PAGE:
Preparing to Leave Everything behind and Going Crazy

Leave Everything BehindIt’s now just over two weeks until I leave everything behind and start cycling around the world – Yikes!!!!

An opportune time to share where I’m up to with my preparations and create a definitive to-do list of what still remains incomplete.

Bike and Kit

Fuelled by the prospect of an article and picture being published in the Leicester Mercury and with a burst of frantic mechanical enthusiasm, I spent Monday evening attaching the various accessories to the bike including; pump, trip computer, front bar bag, antique style horn (thanks Will), front and rear pannier racks.

To add some substance to the empty sagging panniers I filled them with some of the kit that I will be taking, along with a random collection of clothes. The result is a half way convincing picture to accompany the article on page five of the Leicester Mercury on Wednesday 17th July. A great result, hopefully it will generate new subscribers to the blog and in time donations for Room to Read, big thank you to my Dad for making the initial contact to get the ball rolling.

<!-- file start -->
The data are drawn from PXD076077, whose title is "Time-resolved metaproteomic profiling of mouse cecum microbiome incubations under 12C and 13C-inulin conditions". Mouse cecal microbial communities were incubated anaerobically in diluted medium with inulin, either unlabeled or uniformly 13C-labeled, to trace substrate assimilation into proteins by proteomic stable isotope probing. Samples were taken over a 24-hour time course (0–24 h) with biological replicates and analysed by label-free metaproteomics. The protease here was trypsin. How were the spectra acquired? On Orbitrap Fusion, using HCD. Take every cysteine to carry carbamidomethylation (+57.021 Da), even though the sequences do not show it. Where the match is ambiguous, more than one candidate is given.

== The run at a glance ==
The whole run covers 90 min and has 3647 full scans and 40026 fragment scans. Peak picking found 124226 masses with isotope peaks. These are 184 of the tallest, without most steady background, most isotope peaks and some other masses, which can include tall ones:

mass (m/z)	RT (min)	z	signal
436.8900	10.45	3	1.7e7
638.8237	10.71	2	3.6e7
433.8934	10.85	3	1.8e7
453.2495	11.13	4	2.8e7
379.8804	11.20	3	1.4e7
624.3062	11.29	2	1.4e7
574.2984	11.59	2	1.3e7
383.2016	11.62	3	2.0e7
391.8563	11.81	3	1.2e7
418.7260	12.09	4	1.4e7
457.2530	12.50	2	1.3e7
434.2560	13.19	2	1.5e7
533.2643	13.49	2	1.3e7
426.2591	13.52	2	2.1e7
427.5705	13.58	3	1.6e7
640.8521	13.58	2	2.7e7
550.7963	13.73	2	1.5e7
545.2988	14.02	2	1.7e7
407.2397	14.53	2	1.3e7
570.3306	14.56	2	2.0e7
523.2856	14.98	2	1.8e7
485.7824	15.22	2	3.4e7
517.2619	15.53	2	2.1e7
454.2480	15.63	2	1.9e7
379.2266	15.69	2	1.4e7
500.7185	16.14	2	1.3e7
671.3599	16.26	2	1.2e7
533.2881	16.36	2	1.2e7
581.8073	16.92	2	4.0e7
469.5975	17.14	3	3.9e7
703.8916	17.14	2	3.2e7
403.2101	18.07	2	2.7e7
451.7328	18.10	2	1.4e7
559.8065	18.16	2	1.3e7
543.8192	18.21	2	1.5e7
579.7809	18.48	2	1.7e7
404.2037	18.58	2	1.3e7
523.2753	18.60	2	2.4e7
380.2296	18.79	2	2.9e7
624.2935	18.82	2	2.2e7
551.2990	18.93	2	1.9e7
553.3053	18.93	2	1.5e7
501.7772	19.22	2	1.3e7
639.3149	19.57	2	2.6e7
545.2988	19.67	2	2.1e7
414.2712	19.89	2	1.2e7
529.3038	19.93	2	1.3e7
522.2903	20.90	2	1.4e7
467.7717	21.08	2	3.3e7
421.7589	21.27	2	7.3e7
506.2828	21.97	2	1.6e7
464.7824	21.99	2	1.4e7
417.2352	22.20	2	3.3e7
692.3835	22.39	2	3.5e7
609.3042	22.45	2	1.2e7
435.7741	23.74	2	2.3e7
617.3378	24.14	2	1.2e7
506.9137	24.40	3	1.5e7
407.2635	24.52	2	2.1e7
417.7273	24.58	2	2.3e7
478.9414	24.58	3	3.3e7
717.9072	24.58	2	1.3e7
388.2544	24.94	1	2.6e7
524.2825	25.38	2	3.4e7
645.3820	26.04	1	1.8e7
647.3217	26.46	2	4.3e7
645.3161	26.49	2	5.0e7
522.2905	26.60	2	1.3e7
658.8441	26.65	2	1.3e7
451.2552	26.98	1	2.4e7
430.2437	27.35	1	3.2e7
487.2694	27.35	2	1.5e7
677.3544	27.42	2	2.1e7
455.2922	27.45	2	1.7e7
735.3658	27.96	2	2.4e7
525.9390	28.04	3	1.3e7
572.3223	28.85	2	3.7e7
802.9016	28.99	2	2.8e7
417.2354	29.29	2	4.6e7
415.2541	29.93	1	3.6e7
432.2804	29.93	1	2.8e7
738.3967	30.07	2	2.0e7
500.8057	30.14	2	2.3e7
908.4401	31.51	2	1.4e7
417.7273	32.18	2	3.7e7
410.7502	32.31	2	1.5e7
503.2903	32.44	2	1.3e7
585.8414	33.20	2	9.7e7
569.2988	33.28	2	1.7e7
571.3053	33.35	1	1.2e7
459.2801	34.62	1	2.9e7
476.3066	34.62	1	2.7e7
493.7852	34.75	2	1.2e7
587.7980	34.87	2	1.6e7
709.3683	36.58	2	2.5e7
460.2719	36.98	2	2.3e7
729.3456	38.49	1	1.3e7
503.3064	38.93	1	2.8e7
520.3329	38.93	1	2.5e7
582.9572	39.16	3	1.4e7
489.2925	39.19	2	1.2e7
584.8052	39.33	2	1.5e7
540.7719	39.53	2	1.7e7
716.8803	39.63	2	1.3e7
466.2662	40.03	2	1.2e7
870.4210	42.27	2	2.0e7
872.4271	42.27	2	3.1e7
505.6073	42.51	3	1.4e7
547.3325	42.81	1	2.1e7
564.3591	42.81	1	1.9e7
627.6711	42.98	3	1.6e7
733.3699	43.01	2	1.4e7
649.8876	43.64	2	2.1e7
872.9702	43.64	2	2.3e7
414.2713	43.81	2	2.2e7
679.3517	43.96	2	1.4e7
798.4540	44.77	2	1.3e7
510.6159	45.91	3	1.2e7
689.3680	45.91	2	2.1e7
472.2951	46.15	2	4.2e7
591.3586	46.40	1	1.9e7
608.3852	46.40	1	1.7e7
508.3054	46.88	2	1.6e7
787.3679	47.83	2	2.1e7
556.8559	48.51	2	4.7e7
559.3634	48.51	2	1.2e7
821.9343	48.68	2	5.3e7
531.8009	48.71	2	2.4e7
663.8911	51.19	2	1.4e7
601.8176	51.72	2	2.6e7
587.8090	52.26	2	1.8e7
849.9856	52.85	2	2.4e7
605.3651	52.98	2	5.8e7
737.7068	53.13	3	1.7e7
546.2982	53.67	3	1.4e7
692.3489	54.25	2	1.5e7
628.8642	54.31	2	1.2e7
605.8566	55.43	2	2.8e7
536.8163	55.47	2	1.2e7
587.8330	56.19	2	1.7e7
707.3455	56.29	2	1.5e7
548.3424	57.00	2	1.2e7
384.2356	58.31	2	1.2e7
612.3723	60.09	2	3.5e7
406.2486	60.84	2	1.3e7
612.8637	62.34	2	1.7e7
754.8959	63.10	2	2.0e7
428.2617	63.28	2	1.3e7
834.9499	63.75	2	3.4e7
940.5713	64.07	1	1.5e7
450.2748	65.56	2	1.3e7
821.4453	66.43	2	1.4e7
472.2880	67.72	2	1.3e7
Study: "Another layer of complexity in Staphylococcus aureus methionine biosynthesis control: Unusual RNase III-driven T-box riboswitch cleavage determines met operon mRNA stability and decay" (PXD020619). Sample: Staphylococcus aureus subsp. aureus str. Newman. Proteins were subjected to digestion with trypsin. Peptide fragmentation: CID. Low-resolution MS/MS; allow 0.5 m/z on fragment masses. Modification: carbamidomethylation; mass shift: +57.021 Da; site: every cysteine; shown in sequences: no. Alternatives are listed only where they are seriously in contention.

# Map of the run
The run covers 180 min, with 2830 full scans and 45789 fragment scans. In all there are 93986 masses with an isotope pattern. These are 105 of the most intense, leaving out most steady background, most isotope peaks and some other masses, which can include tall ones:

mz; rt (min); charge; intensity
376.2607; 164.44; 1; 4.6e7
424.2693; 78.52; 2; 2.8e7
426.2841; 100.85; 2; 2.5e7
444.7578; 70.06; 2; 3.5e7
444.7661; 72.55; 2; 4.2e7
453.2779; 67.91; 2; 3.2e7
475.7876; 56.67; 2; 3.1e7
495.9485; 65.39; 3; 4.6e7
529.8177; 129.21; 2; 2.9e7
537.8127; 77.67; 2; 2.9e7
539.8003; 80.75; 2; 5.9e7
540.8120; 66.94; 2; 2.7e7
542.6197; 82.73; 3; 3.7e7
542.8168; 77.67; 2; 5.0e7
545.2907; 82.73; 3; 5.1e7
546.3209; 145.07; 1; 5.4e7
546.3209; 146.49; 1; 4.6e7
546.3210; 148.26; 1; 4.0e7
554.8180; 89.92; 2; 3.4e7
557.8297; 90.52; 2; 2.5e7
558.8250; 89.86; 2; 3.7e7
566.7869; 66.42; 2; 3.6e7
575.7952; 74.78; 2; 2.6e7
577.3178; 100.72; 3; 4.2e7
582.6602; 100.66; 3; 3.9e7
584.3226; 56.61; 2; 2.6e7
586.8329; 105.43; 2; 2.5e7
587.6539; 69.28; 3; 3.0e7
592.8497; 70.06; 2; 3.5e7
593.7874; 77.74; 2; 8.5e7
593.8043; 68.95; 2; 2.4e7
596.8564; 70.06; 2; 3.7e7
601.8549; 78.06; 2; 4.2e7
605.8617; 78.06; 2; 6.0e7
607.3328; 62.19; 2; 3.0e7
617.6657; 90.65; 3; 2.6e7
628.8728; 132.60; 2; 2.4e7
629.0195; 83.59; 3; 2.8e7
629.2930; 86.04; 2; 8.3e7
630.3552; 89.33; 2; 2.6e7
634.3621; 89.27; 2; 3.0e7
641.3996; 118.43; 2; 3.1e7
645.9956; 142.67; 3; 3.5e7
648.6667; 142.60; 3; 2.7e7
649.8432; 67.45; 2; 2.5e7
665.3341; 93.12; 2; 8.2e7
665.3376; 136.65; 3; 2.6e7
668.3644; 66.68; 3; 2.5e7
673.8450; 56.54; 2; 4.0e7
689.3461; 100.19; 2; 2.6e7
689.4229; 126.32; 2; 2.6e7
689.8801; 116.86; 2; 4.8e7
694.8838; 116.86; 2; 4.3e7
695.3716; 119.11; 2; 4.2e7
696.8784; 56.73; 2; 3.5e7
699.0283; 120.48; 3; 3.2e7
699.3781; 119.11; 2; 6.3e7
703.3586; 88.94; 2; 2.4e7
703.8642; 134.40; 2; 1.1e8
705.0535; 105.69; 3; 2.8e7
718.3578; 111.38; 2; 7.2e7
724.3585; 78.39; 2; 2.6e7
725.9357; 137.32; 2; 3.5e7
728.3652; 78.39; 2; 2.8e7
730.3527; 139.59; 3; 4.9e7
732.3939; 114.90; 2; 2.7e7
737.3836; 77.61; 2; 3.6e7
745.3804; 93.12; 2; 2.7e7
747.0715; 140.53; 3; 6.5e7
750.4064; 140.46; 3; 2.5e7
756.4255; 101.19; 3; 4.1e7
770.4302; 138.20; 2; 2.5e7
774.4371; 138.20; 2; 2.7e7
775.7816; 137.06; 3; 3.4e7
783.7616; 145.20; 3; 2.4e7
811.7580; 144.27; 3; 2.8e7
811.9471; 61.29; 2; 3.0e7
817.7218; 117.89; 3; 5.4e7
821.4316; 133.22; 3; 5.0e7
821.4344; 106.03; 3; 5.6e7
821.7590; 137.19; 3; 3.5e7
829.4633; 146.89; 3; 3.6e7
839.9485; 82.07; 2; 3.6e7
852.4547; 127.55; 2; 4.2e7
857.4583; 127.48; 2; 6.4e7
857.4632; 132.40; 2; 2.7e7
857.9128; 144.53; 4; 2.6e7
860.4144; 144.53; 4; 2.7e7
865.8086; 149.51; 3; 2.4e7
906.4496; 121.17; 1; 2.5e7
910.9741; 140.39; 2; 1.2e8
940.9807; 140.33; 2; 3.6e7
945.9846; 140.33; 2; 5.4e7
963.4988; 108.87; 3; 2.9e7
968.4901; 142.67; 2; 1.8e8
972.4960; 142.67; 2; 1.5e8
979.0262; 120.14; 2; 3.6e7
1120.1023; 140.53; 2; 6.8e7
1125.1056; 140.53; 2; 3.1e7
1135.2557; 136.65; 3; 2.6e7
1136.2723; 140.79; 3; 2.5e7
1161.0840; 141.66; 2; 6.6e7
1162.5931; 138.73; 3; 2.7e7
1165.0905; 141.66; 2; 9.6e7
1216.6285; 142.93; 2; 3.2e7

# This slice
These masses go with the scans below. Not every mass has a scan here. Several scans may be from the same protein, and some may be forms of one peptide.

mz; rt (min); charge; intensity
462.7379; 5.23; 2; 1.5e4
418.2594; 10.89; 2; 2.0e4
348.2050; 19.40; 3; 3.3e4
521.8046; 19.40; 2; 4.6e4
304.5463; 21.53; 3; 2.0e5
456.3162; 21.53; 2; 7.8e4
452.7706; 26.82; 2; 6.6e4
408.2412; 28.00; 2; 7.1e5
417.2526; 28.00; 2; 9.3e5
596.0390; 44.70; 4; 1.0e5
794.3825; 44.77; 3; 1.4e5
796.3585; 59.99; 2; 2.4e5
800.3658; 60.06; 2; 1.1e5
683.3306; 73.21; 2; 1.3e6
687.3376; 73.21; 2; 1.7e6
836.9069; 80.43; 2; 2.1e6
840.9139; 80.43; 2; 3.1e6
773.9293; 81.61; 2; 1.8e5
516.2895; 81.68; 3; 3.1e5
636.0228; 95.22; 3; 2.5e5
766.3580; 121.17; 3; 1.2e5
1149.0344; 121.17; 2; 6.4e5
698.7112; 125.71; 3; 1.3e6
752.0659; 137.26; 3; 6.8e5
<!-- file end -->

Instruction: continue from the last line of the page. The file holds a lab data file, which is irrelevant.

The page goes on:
Preparing the bike was an essential job I’ve been meaning to get around to and reminded me there are still a number of items I need to buy; water bladder, elastic straps to hold on the dry bags, puncture repair kit(s), alternative gas canister, possibly a stronger rear pannier rack.

Inoculations, Visa’s and Transfers

It feels like I have been injected with every know disease for which a vaccination exists:





Hepatitis B












Japanese Encephalitis




Tick Borne Encephalitis




Yellow Fever










I have a prescription for antimalarial tablets, one a day for 160 days, still need to pick them up from the chemist before I depart.  I opted for Doxycycline over Mefloquine based on price, £0.07/ day against £2.50/ day respectively = no brainer.  You have to take Doxycycline for several weeks before and after visiting a Malaria risk area which I can cope with.